Hello, I have another question for all you sparks out there.
I have been researching Henry VIII's marriage to Anne Boleyn and somewhere I read that Thomas Cramner officiated at the secret ceremony, yet other sources say it was an unnamed priest who performed the service. Do any of you know? Thanks.
What does Eric Ives say on this question in his book about Anne Boleyn? Since he is one of "the" experts on Anne, he probably has the best information. (I do not have a copy at hand to check.)
Cranmer was not consecrated as Archbishop of Canterbury until March 1533, so he was not yet the Archbishop when Henry married Anne. And according to Diarmaid MacCulloch's biography of Cranmer, he did not learn of the marriage until two weeks after it happened.
In Professor Ives' most recent biography of Anne Boleyn, he follows on from the research of Dr. David Starkey and hypothesises that there were, in fact, two wedding services between Henry VIII and Anne Boleyn.
For some time, historians have struggled to explain the psychological riddle behind Anne's celebrated refusal to have sexual intercourse until marriage, only to (apparently) cave in and consummate her union with Henry in November or December of 1532, a mere two months before the marriage she had been working towards for so long.
It is often explained away as simply being the most pragmatic decision available to her and, with her elevation to the peerage in September and the diplomatic triumph of the state visit to Calais, Anne could now confidently become Henry's sexual partner and then push forward the marriage once she became pregnant.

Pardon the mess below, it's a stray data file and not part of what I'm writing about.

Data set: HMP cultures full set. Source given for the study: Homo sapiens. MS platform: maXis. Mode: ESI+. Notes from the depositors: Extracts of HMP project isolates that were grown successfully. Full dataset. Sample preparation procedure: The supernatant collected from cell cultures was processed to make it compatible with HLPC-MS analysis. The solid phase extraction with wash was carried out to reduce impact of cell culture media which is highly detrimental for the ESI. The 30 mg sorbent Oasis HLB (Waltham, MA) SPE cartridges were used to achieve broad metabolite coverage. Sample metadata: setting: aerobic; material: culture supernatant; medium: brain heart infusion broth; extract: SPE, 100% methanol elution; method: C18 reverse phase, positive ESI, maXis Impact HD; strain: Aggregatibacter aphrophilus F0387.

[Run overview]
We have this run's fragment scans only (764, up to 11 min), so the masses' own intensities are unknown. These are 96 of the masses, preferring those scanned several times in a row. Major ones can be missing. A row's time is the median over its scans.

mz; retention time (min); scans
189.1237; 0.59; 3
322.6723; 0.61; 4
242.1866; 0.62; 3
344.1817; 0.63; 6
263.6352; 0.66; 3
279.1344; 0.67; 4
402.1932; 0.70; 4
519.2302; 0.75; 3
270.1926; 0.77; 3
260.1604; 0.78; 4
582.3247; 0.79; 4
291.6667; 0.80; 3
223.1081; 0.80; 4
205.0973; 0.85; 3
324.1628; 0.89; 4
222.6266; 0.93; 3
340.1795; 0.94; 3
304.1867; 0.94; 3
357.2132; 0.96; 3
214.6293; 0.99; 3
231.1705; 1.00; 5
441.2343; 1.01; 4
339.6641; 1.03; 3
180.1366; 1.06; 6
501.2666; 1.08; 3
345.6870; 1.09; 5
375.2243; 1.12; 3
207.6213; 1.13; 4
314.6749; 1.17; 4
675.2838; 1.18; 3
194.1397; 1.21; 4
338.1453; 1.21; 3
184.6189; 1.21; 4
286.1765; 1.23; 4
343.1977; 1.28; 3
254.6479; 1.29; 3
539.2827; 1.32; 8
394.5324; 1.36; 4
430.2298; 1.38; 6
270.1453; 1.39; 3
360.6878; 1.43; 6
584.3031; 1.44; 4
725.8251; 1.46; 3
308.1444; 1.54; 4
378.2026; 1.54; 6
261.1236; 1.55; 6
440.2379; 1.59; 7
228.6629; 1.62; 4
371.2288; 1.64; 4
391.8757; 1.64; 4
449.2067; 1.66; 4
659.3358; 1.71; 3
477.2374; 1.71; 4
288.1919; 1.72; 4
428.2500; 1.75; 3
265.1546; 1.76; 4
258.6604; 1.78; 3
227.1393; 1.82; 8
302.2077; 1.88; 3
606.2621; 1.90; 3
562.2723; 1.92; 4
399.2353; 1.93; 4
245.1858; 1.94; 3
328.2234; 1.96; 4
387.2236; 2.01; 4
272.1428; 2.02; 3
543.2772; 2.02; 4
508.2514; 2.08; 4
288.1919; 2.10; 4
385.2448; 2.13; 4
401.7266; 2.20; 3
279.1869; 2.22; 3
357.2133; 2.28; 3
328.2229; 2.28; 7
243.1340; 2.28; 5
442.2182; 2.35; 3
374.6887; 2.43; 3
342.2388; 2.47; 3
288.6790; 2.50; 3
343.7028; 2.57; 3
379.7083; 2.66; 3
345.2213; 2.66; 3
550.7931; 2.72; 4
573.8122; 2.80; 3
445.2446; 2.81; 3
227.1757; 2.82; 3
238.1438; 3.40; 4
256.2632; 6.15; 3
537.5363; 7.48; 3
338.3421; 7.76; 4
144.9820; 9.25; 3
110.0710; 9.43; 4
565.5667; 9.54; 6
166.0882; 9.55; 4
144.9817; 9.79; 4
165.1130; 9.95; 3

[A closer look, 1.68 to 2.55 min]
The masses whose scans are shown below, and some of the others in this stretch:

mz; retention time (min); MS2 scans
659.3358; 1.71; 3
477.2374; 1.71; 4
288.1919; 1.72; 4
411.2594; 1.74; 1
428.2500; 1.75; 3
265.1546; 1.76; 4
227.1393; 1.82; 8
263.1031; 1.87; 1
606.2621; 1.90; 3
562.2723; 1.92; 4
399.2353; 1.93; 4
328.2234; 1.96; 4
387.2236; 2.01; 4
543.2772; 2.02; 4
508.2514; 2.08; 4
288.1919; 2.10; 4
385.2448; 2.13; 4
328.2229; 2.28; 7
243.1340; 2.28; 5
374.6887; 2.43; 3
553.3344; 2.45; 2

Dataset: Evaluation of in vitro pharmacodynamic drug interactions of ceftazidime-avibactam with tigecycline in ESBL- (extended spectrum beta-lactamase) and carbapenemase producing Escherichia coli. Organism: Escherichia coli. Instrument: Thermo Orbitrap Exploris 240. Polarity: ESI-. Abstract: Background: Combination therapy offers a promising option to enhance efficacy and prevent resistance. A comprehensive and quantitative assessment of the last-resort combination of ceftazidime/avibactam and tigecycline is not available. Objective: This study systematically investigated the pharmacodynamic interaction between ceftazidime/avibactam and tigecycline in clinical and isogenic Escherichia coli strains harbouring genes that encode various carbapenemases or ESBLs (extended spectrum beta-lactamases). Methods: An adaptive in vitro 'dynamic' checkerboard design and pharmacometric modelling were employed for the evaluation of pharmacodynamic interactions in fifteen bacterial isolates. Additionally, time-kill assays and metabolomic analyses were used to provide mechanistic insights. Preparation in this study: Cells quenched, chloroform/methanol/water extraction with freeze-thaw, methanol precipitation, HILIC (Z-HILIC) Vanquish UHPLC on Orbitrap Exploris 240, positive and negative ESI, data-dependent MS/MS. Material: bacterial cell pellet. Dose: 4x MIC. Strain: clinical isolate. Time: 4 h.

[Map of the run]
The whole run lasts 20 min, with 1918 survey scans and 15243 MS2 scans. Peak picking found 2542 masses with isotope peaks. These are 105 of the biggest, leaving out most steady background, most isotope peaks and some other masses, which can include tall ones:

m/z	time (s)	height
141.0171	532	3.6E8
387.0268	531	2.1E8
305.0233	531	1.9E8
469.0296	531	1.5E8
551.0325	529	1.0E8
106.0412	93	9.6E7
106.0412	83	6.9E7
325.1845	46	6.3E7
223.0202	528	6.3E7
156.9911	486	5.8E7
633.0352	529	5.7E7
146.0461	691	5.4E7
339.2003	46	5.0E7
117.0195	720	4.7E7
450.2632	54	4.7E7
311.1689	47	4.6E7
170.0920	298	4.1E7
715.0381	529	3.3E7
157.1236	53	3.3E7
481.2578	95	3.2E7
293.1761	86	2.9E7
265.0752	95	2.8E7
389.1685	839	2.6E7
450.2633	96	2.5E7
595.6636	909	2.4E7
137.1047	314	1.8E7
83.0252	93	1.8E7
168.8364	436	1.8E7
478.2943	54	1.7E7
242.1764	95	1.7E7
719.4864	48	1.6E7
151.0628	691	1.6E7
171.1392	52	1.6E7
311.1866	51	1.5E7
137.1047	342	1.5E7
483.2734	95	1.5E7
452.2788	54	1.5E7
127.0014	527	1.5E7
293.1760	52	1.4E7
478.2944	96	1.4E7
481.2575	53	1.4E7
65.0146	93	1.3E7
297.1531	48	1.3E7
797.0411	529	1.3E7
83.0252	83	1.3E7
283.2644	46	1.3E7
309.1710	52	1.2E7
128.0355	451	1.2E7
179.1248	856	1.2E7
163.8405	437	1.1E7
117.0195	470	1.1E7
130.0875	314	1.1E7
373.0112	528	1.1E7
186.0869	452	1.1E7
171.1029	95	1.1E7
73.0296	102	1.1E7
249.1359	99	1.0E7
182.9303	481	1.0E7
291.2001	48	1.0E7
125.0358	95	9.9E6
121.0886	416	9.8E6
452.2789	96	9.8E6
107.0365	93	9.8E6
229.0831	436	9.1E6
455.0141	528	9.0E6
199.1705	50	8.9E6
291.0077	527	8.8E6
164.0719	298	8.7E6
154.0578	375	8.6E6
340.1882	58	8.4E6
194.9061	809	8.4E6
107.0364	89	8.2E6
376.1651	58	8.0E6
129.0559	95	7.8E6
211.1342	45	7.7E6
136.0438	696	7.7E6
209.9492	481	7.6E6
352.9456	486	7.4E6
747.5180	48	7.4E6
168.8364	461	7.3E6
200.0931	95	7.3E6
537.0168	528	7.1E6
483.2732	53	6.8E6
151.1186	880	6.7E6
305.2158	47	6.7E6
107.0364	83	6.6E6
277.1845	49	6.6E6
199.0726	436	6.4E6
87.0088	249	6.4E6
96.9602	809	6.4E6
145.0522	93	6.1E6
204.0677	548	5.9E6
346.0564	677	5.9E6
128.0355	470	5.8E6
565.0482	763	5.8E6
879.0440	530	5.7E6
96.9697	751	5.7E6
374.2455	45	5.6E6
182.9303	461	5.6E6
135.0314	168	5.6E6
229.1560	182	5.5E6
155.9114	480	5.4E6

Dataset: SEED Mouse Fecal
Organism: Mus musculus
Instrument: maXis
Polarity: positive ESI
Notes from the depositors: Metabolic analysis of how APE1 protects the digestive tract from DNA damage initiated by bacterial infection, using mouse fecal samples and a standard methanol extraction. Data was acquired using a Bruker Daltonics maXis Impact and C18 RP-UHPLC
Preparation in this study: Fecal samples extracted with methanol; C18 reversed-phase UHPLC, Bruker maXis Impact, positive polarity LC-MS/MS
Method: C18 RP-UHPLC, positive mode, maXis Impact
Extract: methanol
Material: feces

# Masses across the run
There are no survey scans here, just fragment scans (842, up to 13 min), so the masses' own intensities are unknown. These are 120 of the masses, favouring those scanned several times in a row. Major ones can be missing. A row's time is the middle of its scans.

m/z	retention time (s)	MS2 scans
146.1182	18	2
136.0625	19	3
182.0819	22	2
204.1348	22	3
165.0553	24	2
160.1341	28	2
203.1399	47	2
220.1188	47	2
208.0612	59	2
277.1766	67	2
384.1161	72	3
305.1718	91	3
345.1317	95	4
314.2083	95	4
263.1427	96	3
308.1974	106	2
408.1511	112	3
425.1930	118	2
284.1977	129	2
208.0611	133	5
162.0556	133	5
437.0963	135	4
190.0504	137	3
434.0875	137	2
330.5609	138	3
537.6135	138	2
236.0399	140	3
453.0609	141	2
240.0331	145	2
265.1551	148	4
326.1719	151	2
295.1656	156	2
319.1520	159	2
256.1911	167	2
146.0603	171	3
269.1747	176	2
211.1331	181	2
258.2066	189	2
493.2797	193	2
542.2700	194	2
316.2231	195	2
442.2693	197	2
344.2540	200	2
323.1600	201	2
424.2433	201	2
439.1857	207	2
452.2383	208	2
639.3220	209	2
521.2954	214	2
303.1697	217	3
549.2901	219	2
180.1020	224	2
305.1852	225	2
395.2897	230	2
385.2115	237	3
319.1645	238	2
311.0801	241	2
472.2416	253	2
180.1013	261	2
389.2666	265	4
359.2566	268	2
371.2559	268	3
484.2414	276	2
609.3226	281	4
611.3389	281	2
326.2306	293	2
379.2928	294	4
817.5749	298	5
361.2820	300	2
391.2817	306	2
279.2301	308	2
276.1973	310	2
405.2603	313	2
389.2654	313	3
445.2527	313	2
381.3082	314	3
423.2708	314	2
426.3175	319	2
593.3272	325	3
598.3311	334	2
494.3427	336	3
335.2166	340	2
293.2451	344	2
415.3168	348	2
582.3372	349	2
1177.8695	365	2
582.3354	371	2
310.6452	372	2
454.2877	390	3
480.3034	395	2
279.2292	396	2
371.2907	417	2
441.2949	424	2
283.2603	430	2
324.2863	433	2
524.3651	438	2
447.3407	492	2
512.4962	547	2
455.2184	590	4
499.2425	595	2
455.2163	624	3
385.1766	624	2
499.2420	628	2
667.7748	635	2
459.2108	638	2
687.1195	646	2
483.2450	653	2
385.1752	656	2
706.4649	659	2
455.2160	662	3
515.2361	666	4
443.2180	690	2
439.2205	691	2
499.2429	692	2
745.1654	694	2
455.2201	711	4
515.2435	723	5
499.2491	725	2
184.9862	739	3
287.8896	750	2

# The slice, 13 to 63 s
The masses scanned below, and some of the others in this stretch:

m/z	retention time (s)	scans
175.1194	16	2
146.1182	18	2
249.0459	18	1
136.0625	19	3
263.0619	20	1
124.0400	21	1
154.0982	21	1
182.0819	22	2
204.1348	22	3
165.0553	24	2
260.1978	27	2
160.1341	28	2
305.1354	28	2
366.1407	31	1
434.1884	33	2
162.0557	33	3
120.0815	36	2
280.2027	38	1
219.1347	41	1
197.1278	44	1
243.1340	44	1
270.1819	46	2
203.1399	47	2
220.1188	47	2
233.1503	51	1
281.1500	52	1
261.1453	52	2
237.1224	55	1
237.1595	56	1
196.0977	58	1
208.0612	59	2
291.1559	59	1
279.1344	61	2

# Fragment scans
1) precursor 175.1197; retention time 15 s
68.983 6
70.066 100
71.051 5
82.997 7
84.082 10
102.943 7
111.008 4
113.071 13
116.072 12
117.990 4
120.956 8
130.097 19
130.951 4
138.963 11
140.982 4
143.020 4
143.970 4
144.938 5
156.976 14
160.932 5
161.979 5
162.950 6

However, there are several revelatory comments from the chronicler Edward Hall, who casually stated that Henry and Anne went through a form of marriage on the feast-day of Saint Erkenwald (November 14th), by which time the couple had returned from their trip to Calais and had just arrived in Dover Castle - a venue which Hall also confirms as the place of the first service. This date is also backed up by the violently anti-Boleyn recusant, Father Nicholas Sander, in his work of the 1570s.
This possible first ceremony makes more sense than the story that Anne consented to sex before she was married, for however brief a time, and it fits with royal etiquette (there were customarily two, or even three, nuptial Masses for royal couples.)
So, in relation to the first marriage ceremony, presumably conducted on Saint Erkenwald's Day (November 14th 1532) in Dover Castle - no, Thomas Cranmer could not have performed the service. On that date, he was still on a diplomatic mission abroad and was still residing in the Italian city-state of Mantua.
And whilst he had indeed arrived in England at the start of January 1533, in preparation for his consecration as the new Archbishop of Canterbury, it seems clear that he was not in fact present at the second marriage ceremony at Whitehall on January 25th 1533. Reading from Professor Diarmaid MacCulloch's biography of Cranmer, it seems clear that the Archbishop did not know that the couple were married until the middle of February, two weeks after the wedding Mass of January 25th.
In terms of who actually married the couple, Hall's Chronicle is silent on the identity of the priest who presided over the ceremony presumed to have taken place in November at Dover - although my guess is (and it's only a guess!) it was probably one of Anne's own chaplains who accompanied her on the state visit to Calais.
And for the second, and more famous, ceremony on January 25th, there are two candidates - certain Catholic courtiers would later suggest that it had been Rowland Lee, future bishop of Lichfield; whilst the Spanish ambassador stated in a report several months later that it had been Father George Brown, the prior of the House of the Augustinian Friars in London, and future archbishop of Dublin.
Whether it was Lichfield or Dublin, it seems clear that it couldn't have been Thomas Cranmer.
An excellent and interesting response, Gareth.